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Posts Tagged ‘Blair Robertson’

My track record with this Irving Berlin show isn’t great. On Broadway in 1999, Bernadette Peters was too demure and not enough of a tomboy. At the Young Vic in 2009, Richard Jones inventive production, brilliantly re-scored by Jason Carr for four pianos, miscast Jane Horrocks and had dreadful sight lines. In the 2014 touring production, Jason Donovan’s Frank was no match for Emma Williams’ Annie. Well, this revival has none of those problems, and a lot to enjoy.

It’s easy to forget that this is based on the true story of Buffalo Bill’s show which toured, not just in the US but in Europe in the late 19th century, before merging with competitor Pawnee Bill’s show. When we open (with There’s No Business Like Show Business, one of the greatest opening numbers ever), Frank Butler is the show’s star sharpshooter, but young Annie Oakley turns up from nowhere and ends up challenging and usurping him, which rather scuppers their mutual attraction. Annie heads off to Europe, with Chief Sitting Bull now involved with the show, and Frank defects to Pawnee Bill’s show, but when they return triumphant but broke, love eventually wins.

This staging uses Peter Stone’s 1999 revision of Dorothy & Herbert Fields’ original book, making it more politically correct (changing some, but not all, of the racism towards native Americans), adding a romantic sub-plot and a song, but dropping a handful of other songs and making it a play-within-a-play, a feature which I don’t think really works. It was particularly odd when Annie’s brother Jake puts on a headdress and becomes Chief Sitting Bull, initially with script in hand. Kirk Jameson’s production is appropriately costumed, but with limited props, leaving plenty of space for Ste Clough’s excellent choreography. It’s lacks pace occasionally and the band sometimes drown the solos, but otherwise I liked it. The most important thing is that the standard-laden score is very well sung.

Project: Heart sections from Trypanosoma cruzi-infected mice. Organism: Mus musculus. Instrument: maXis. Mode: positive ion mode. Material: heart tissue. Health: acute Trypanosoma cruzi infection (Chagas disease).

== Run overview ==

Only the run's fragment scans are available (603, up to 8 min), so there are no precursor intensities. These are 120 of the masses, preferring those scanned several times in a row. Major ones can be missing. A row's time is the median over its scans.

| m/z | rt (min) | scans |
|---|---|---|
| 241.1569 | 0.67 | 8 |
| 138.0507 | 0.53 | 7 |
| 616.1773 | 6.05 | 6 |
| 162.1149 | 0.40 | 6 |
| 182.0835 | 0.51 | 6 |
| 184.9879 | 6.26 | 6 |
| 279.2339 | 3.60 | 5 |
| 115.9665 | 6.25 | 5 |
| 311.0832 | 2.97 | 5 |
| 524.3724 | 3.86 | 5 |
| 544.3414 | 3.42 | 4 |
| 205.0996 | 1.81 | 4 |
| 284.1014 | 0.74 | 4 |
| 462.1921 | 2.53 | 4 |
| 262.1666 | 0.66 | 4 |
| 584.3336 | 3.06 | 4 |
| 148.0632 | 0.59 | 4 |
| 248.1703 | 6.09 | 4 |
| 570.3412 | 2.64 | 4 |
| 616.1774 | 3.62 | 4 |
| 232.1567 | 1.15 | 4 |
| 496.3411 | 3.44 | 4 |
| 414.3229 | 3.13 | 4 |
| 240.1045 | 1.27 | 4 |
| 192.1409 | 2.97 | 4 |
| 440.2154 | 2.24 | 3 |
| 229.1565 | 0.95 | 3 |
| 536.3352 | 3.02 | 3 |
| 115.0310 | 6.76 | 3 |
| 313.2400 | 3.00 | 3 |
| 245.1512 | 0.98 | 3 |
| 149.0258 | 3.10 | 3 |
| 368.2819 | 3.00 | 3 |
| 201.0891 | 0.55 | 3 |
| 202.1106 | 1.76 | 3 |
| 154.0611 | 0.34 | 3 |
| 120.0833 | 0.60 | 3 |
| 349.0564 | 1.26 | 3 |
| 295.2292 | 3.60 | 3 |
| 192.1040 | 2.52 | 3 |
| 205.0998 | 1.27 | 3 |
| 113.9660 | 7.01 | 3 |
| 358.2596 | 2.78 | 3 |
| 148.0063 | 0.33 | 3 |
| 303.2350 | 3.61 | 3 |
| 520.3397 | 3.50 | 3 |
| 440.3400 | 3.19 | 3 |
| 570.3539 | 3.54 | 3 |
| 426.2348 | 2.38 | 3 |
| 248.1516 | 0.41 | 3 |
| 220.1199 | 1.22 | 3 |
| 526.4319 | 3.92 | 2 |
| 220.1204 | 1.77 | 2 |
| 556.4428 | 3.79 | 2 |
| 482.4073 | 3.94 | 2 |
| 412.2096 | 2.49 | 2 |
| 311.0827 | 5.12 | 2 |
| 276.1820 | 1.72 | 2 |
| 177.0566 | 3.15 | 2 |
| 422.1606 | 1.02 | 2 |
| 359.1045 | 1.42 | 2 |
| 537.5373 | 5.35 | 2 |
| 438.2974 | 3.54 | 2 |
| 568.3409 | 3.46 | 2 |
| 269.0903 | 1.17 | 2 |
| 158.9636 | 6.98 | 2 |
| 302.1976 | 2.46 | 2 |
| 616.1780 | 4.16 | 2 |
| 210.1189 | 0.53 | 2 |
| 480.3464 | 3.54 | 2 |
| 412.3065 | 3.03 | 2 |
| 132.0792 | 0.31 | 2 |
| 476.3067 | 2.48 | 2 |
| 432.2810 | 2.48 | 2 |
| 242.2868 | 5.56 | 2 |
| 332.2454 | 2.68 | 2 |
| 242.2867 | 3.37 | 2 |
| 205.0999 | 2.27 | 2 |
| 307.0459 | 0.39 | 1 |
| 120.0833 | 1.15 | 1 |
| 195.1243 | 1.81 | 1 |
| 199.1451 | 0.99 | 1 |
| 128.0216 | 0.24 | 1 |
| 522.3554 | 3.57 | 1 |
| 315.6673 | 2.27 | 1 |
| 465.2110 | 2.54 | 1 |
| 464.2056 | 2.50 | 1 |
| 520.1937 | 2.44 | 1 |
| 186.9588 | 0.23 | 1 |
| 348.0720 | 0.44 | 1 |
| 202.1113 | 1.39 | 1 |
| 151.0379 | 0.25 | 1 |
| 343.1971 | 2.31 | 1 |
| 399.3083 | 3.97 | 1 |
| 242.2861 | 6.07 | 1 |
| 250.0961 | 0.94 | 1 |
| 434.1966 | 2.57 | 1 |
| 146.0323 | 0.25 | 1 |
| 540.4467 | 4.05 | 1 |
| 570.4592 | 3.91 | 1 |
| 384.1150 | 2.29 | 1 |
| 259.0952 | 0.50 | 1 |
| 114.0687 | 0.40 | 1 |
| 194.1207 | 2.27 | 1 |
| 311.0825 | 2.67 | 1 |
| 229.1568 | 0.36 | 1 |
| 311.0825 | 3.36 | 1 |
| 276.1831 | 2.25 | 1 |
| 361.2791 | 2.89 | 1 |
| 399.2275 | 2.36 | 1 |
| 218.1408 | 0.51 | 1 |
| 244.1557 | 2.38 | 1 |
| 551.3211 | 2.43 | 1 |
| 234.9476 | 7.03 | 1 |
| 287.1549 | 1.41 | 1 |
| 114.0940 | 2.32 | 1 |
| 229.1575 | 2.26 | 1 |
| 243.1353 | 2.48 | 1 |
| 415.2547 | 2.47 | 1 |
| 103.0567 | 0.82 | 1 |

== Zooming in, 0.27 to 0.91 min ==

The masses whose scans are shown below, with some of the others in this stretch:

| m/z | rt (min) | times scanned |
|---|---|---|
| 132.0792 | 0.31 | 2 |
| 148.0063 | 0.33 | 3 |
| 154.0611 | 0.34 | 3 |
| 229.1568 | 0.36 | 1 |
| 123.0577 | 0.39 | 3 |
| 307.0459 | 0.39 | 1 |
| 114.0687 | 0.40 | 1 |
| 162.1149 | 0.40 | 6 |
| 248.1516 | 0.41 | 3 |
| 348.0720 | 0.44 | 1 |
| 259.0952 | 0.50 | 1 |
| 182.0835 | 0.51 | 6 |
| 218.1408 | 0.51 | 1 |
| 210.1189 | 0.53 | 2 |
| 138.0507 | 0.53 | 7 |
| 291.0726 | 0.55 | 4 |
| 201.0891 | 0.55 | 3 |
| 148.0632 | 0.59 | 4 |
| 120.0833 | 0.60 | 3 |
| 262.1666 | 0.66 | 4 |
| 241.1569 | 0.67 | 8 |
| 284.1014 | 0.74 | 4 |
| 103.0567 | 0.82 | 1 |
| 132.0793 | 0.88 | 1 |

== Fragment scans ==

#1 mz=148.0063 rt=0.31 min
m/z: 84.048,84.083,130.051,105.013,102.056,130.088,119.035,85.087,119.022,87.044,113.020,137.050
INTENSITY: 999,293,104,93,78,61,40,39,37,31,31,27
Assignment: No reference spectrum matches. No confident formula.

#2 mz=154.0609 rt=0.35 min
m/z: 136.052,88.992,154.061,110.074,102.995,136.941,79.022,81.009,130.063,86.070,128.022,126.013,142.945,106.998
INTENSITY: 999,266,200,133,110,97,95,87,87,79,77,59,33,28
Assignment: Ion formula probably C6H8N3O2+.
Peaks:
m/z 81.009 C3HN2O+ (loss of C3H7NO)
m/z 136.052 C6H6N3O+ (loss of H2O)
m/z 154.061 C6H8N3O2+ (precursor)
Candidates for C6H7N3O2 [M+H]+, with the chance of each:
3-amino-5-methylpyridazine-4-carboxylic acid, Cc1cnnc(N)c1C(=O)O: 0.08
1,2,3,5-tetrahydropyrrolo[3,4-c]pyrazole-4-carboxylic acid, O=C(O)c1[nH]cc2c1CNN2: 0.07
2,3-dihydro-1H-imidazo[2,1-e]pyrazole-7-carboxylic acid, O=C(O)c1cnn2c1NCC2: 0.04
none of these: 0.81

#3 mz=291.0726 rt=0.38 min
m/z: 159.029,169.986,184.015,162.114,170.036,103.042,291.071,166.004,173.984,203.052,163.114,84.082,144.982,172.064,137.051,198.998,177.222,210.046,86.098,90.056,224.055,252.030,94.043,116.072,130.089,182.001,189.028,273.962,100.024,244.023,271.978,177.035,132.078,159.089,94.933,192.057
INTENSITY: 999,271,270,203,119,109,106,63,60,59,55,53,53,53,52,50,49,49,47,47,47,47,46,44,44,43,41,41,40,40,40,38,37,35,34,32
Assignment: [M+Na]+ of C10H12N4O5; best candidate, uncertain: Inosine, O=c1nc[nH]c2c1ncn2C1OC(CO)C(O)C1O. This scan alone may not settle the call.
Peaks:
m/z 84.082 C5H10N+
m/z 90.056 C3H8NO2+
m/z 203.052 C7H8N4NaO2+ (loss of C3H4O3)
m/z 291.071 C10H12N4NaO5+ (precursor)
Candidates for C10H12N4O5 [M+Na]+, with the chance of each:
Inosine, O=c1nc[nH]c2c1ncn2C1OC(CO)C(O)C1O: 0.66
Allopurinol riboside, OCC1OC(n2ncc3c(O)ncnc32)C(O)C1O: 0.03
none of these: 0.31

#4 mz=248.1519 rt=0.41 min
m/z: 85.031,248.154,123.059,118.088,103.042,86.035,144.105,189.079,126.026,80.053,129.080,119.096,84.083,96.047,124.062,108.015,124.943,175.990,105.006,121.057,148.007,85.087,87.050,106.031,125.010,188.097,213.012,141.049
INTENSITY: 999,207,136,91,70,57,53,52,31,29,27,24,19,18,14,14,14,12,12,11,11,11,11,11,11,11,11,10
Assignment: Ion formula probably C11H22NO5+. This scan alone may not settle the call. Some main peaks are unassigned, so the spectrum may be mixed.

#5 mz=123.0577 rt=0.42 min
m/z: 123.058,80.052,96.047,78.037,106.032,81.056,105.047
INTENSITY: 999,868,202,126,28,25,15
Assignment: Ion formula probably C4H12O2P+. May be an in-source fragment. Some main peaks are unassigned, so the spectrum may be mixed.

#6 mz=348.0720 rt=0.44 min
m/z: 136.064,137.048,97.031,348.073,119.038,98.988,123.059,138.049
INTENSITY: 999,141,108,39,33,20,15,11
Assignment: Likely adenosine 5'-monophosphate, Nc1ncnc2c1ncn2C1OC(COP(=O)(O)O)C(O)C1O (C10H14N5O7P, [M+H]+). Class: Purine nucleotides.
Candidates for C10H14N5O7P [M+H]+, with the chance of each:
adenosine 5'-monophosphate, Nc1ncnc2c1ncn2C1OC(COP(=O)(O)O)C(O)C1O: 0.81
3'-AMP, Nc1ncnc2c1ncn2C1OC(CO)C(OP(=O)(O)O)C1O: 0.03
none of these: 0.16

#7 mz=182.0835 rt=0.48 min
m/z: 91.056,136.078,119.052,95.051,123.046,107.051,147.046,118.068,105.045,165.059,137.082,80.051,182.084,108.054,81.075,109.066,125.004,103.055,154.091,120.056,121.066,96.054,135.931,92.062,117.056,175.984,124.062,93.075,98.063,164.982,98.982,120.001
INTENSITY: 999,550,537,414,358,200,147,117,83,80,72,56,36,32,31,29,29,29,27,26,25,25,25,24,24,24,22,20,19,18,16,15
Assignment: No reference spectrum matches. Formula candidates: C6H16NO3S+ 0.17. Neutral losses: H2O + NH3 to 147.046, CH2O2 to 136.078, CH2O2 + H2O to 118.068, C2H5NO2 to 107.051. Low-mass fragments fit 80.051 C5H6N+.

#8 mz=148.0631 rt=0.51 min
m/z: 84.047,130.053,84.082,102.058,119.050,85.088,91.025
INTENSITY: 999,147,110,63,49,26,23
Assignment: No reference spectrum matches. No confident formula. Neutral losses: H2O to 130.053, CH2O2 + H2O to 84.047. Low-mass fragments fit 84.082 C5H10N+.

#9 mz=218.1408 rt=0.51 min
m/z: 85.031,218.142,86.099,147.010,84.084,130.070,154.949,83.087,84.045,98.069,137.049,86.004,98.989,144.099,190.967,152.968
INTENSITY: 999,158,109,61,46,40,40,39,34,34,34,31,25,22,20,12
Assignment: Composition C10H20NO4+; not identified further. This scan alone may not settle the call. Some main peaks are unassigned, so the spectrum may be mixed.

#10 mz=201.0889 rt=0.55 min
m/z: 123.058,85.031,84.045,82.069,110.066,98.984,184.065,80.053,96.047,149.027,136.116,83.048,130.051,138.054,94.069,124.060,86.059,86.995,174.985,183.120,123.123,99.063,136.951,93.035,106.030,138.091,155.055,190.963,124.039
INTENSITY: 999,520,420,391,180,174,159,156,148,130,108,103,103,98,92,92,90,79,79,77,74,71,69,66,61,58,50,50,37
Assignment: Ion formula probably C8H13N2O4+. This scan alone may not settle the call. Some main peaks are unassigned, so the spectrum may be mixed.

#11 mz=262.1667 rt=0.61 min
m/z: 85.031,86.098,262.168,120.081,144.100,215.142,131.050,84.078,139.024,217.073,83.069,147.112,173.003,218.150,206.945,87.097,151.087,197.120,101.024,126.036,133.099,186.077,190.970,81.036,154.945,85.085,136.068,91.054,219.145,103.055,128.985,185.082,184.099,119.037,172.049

I very much liked Gemma Maclean’s Annie, an excellent transition from naïve tomboy to star turn. She’s well matched by Blair Robertson’s Frank, with great presence and great vocals. They are well supported by a cast of thirteen others who shine in the ensembles and choruses.

Good to see it at last without miscast leads and poor sightlines!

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The musical theatre summer shows at the Royal Academy of Music were a real treat this year.

The day started with a rare revival of Cy Coleman & Neil Simon’s Little Me (like the proverbial bus, about to be revived again at Ye Olde Rose & Crown), a show I’ve never managed to catch before now. Belle is recalling her life to biographer Patrick Dennis, during which we flash back to scenes from her action & husband-packed life. A poor kid in love with a rich kid, she set about getting wealth, culture & social position in order to get her man. By the time she does, he’s taken a turn for the worse through drink.

It’s a really funny musical farce. The plot’s preposterous twists and turns provide plenty of opportunities for fun and a fresh & sprightly production by Karen Rabinowitz (well designed by Alistair Turner) makes the most of them. The 25- piece orchestra (so rare these days) made a magnificent sound and the performances were excellent, with Kristin Lindstrom a superb Young Belle.

Hey, Look Me Over was a revue of Cy Coleman songs which reminded you how good his 12-show back catalogue is. Some familiar, some new, the 12 performers packed a lot into 60 minutes, with some lovely lyrics about the performers themselves (and their pending job search!) bookending the selection.

The second show, John Bucchino & Harvey Fierstein’s very un-American American chamber musical, A Catered Affair, was a big contrast. Somewhat like Howard Goodall (so I liked it!), it was a very beautiful piece telling the story of a working class New York family in the early 50’s. Son Terence has died in the Korean War. His sister wants a quick & simple wedding to take advantage of an expenses paid trip to California as a honeymoon, but her mum’s having none of it. Things get out of control, as they have a habit of doing with weddings, and relationships are threatened and finances become precarious.

There’s another excellent and simple design, made up of ladders and washing lines, from Alistair Turner,  fine staging by Matt Ryan and a smaller but again gorgeous sounding orchestra. In another fine cast, Christine Allado & Blair Robertson stood out as Janey’s parents. Together they created a production as close to perfect as you’d get.

The future of musical theatre is clearly safe in the hands of RAM.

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